Peirush Mishnayos L’Rambam (Sukkah Ch. 3, Mishnah 11) and Rambam (Hilchos Shemitta V’Yovel Ch. 8: 11).
Although the Mahari Korkos, in his commentary on the Rambam (ad loc.), to answer up this seeming dilemma, understands the Rambam in his Mishnah Torah as referring to a ‘Shishis Lulav’ used in the beginning of Shemitta and therefore backtracking from what he wrote in his Peirush Mishnayos that a Lulav is an ‘Eitz B’alma’ and not containing Kedushas Sheviis, nonetheless, most authorities, including the Radbaz (ad loc.), understand that the Rambam was referring to a ‘Sheviis Lulav’ in concordance with his shittah in his Peirush Mishnayos. Others who question the Rambam’s ruling against a seeming explicit Gemara include R’ Akiva Eiger (Tosafos R’ Akiva Eiger on the Mishnah ad loc.) and the Tiferes Yisrael (ad loc. 66). The Kapos Temarim (Sukkah 40a) opines that the Gemara later mentions that ‘stam eitzim lehasakah kayma’, and therefore perhaps means that although a Lulav should contain Kedushas Sheviis, nonetheless, lema’aseh a Lulav is battel legabei ‘shaar eitzim’, and therefore actually does not. The Chasam Sofer (Sukkah 39a s.v. Sheviis), Aruch LaNer (Sukkah 40a s.v. amai), and Rav Yosef Shalom Elyashiv (Ha’aros Rabbeinu HaGri”sh, Sukkah 40a s.v. stam) follow this approach as well. The Ohr Somayach (Hilchos Parah Ch. 11: 7 and Hilchos Lulav Ch. 8: 2 and 5) offers an alternate approach, that the Rambam is ruling leshitaso by the Eizov for Parah Adumah, that if one uses it for a Mitzvah, it is as if it was picked for ‘Eitzim’ and not ‘Le’achilah’ [which in order to be considered Shemitta produce it needs to be considered ‘Lachem - L’achlah’, as mentioned in previous articles ‘Kedushas SheviisProduce’ and ‘Fruit Use and Fruit Juice]. A third solution, raised by the Minchas Yitzchok (Shu”t vol. 8: 100 s.v. v’hinei; see also vol. 6: 61), is that the Rambam was ruling like the Yerushalmi over the Bavli, as the Yerushalmi (Sukkah Ch. 3, end Halacha 10) only cites the original Mishnah that implies a Lulav has no Kedushas Sheviis, with no comment or qualification, implying that it is correct. He notes that the Mahari Cologne (a late Rishon) wrote many centuries ago (Shu”t Maharik, shoresh kuf) that the Rambam has a predilection for paskening like the Yerushalmi over other sources. An alternate approach is given by Rav Boruch Dov Povarski, Rosh Yeshivas Ponovezh, and author of Bo”d Kodesh, in a ma’amar in Kovetz Moriah (Elul 5775; issue 400-402). Come what may, it seems that most authorities still follow the Rambam’s shittah on this; see next footnote.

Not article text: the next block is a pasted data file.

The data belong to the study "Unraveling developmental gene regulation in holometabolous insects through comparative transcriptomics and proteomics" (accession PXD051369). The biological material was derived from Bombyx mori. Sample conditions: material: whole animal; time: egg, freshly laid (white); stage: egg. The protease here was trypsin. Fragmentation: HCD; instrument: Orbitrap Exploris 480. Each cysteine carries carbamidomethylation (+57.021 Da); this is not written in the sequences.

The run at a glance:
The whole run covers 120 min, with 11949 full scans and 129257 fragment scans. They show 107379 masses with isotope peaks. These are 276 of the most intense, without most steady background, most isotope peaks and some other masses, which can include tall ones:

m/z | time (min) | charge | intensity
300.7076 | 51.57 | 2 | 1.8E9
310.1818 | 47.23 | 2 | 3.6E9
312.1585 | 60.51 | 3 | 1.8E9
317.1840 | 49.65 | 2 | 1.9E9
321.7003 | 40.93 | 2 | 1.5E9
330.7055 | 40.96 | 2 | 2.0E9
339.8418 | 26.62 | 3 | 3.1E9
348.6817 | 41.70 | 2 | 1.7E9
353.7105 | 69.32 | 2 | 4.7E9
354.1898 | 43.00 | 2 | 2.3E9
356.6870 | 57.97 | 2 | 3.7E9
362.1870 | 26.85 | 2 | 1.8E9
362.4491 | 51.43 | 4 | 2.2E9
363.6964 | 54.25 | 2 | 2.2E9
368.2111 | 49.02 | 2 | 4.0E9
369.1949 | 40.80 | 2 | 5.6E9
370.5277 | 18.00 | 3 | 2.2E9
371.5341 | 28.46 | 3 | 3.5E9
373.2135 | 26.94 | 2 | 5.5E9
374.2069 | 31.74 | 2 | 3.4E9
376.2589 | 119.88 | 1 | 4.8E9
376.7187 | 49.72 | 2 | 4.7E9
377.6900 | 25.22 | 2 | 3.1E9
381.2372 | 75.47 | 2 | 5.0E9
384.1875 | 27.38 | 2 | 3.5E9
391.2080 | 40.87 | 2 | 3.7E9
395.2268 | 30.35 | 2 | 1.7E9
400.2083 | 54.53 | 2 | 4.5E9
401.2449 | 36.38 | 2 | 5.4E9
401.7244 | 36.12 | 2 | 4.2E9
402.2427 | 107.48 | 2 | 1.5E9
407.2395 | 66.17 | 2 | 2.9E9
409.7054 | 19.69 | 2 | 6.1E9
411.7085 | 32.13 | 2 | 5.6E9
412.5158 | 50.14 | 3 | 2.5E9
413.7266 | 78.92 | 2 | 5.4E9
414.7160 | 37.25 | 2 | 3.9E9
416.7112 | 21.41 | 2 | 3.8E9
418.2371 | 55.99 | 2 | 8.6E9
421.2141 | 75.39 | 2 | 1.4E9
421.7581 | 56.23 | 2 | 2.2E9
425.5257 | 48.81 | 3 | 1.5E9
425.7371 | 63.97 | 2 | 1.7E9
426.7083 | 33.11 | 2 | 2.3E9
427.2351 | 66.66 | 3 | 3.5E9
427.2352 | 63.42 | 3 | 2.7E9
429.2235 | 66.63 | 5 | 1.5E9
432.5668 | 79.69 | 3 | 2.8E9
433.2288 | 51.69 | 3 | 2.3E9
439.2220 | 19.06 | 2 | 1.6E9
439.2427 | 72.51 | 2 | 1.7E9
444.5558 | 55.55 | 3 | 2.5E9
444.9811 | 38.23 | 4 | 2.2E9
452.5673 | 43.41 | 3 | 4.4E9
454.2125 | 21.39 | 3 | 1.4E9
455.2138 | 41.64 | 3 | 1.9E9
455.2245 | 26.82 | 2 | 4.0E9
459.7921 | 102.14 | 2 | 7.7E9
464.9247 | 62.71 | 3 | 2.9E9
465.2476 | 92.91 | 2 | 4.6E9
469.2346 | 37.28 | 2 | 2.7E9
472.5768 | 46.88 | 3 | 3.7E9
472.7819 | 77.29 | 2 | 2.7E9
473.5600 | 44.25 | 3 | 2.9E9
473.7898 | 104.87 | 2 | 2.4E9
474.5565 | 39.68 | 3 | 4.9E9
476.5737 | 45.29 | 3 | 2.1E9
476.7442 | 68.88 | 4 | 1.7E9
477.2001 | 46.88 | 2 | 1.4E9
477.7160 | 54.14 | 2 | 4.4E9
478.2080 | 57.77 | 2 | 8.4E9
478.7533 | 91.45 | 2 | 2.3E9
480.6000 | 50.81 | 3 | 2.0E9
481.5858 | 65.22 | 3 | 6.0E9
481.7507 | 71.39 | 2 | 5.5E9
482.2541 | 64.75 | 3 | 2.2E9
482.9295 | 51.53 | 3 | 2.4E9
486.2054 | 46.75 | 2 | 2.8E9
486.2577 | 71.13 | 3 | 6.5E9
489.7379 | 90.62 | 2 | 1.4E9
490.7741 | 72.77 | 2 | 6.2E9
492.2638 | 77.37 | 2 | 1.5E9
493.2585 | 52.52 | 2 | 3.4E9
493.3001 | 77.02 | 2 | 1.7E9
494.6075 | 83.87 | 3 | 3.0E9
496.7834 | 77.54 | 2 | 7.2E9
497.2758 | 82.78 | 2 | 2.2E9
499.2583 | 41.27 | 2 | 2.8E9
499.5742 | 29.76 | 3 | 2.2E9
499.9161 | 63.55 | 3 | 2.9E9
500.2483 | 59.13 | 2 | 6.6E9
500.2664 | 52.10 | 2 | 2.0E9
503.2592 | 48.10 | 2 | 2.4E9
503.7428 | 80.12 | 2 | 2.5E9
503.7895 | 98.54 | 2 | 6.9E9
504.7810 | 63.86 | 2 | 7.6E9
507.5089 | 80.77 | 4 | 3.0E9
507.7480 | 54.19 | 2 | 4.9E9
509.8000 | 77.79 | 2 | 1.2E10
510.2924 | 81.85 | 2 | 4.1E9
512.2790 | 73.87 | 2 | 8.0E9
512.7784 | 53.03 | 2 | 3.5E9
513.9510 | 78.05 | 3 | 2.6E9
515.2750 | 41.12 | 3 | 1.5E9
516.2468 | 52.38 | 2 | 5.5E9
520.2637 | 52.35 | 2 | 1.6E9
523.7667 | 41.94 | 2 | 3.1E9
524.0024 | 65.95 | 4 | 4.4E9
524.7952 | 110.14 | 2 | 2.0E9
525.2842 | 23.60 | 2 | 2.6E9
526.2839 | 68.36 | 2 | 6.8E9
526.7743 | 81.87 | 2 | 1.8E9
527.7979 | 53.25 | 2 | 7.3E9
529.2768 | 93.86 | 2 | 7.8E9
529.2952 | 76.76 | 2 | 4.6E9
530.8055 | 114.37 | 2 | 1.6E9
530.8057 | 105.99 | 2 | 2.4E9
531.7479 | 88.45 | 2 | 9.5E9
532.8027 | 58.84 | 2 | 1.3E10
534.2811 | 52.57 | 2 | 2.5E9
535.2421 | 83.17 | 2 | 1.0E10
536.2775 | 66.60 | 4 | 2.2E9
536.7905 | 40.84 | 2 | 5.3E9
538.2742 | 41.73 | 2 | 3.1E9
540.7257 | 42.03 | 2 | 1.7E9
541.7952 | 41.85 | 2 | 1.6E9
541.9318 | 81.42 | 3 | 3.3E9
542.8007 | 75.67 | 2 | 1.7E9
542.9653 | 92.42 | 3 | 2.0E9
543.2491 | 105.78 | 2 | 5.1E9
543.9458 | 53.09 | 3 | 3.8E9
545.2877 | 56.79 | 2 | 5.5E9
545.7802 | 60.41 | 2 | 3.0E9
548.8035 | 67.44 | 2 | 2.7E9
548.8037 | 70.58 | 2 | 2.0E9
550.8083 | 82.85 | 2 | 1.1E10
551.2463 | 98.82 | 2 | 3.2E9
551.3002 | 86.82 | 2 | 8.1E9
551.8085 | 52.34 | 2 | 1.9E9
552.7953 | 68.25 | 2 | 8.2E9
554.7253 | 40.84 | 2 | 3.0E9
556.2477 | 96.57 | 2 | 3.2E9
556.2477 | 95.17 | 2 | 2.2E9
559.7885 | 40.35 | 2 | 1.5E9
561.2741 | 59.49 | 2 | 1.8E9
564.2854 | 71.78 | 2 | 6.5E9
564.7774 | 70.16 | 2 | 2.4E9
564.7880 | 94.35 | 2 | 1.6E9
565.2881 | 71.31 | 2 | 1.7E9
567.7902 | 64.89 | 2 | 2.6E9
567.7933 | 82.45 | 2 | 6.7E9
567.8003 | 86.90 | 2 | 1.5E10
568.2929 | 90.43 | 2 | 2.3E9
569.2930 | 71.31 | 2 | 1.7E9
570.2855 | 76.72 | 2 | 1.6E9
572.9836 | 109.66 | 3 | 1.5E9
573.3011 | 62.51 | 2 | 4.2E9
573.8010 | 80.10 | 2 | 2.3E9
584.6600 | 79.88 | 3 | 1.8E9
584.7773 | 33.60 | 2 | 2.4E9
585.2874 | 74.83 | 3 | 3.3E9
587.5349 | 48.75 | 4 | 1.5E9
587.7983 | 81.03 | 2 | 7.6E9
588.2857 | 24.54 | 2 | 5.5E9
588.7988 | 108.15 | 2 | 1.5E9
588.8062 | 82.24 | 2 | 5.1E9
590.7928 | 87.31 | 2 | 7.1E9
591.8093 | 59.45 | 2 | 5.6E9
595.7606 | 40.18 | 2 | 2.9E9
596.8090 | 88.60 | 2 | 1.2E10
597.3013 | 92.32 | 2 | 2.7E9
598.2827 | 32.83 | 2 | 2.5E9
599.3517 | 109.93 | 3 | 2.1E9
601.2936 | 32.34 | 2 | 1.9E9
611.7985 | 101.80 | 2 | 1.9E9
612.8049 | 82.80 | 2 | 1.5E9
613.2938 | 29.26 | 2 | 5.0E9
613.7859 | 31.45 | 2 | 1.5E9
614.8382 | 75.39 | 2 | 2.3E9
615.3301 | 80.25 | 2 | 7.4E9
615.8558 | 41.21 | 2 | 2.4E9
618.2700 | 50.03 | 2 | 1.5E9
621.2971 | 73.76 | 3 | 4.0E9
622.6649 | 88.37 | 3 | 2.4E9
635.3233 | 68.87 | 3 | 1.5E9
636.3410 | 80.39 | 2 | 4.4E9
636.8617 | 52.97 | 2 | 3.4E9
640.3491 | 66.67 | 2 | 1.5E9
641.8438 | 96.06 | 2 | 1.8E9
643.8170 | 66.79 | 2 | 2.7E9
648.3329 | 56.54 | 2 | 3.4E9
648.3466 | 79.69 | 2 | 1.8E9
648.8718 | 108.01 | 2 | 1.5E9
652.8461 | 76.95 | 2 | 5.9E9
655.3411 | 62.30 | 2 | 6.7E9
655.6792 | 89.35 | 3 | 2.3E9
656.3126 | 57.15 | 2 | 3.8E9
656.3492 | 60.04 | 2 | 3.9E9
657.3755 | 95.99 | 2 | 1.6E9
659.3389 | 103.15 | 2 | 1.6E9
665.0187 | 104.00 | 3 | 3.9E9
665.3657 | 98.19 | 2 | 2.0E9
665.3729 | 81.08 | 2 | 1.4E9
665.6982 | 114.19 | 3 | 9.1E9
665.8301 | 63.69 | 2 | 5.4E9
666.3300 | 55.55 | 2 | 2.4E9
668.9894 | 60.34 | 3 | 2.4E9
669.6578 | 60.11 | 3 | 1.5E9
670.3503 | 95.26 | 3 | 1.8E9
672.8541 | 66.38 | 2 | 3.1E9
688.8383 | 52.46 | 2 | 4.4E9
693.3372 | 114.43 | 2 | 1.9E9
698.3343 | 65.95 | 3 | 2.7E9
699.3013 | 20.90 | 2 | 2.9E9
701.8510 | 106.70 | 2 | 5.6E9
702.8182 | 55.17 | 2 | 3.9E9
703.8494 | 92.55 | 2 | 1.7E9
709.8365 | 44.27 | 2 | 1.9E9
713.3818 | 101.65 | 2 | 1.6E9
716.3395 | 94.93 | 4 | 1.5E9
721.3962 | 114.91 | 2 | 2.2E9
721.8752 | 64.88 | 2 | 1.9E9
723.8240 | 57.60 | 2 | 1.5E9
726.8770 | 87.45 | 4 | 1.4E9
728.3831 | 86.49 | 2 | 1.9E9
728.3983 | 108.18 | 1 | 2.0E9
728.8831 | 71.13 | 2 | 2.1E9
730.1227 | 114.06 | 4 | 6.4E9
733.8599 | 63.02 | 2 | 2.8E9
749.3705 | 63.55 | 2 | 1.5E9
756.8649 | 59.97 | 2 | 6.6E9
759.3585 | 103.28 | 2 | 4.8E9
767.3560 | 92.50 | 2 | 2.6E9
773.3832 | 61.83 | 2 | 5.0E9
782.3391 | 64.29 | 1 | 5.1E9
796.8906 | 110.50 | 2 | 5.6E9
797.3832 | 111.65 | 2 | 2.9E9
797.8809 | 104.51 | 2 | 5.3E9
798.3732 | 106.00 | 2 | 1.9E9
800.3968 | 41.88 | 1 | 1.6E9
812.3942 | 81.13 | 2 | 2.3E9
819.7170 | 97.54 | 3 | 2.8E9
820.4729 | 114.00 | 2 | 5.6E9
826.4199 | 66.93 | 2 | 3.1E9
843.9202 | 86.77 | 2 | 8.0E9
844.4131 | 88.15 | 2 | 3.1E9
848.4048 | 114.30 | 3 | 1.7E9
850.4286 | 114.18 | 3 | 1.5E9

As mentioned previously, the Yerushalmi (Sukkah Ch. 3, end Halacha 10) only cites the original Mishnah that implies a Lulav has no Kedushas Sheviis, with no comment or qualification, implying that it is correct. The Rif (Sukkah 19b) and Rosh (Ch. 3: 28) do so as well. The Ran (ad loc. end s.v. lefi) cites two approaches - one that the Mishnah was referring to a ‘Shishis Lulav’ (implying a ‘Sheviis Lulav’ would have Kedushas Sheviis), and alternatively, that a ‘Lulav’ is considered an ‘Eitz’ and therefore does not contain Kedushas Sheviis. Although several Rishonim seem to follow the first approach, including Rashi (Sukkah 40a s.v. yatzu), Tosafos (ad loc. s.v. v’eitzim and Bava Kamma 102a s.v. h”g; who adds the sevara that a Lulav is commonly used to sweep the house), the Baal HaMaor (Sukkah ad loc.), Rabbeinu Chananel (Sukkah ad loc.), and Shitas Rivav (Sukkah ad loc.), on the other hand, most authorities, including the Bartenura (ad loc.), Radbaz (on Rambam ad loc.), Tosafos Ri”d (Sukkah ad loc.), and Rabbeinu Gershom (Bechoros 31b), consider a Lulav not to contain Kedushas Sheviis. [See also Pnei Yehoshua (Sukkah 39a - b s.v. B’Tosafos and B’Gemara), who gives an interesting solution as to why Rashi and other Rishonim only cite the first approach, and explains why it is not at odds with the alternate approach]. Although, as mentioned previously, the Maharil Diskin (ibid.) did not want to allow ‘havla’ah’ with a Lulav, implying that he was choshesh it contained ‘Kedushas Sheviis’, nevertheless, several contemporary authorities, including Rav Shlomo Zalman Auerbach (Shu”t Minchas Shlomo, Kama vol. 1, 51: 23), the Mishnas Yosef (Shu”t vol. 1: 25-30), and Rav Chaim Kanievsky (Derech Emunah vol. 4, Hilchos Shemitta V’Yovel Ch. 8: 86), additionally point out that nowadays a Lulav really has no other use than the Sukkos Mitzvah, as it is no longer common to use it to sweep a floor [see similar hetter in Chazon Ish (Sheviis, 14: end 10)]. Therefore, they aver that it does not have Kedushas Sheviis. In fact, Rav Shmuel Halevi Wosner (Shu”t Shevet Halevi vol. 1: 181) noted that when he discussed the Shemitta status of Hadassim with the Chazon Ish, it seemed that it was pashut that he held that Lulavim do not contain any inherent Kedushas Sheviis. [The Chazon Ish himself also implied this way in his Chazon Ish (Sheviis 14: 1)]. He concludes that ‘kedai haim Mosdei Olam shekasvu divreihem derech psak lismoch aleihem b’Shemitta bezman hazeh’. See also Chaim U’Brachah (os shin, 308 s.v. b’Lulav), Aruch Hashulchan Ha’Asid (Hilchos Shemitta V’Yovel 26: 8), Shu”t Tzitz HaKodesh (vol. 1: 15, 2), Sefer HaShemitta (Ch. 8: 3, 2), Shu”t Igros Moshe (Orach Chaim vol. 5: 42), Shu”t Minchas Yitzchok (vol. 6: 61 and vol. 8: 100), Minchas Asher (Sheviis, Tinyana 14: 1), Yalkut Yosef (Sheviis, Ch. 20: 1 and 12), Rav Yehoshua Noivert (Neuwirth)’s Kitzur Dinei Shemittas Karka’os (57), Mishpetei Aretz (Sheviis, Ch. 14: 11), Mishmeres HaSheviis (Ch. 22: 14), Peiros Sheviis (Ch. 22: 54), Shu”t Videbarta Bam (vol. 1: 176, 1 s.v. v’shama’ati; quoting Rav Dovid Feinstein citing his father, Rav Moshe’s personal hanhagah), Halichos Shlomo (Moadim vol. 1, Ch. 10: 26), and the Badatz Eidah Hachareidis’ Dvar HaShemitta (5775, pg. 53: 8), who rule similarly. However, although the Chazon Ish was indeed notteh that a Lulav does not contain Kedushas Sheviis, on the other hand it is recorded (Orchos Rabbeinu vol. 2, pg. 326; 5775 edition vol. 3, pg. 267, 29-31 and Derech Emunah ibid. Biur Hahalacha s.v. haloke’ach and Tziyun Hahalacha 117) that both he and his brother-in-law, the Steipler Gaon, were personally machmir that it does.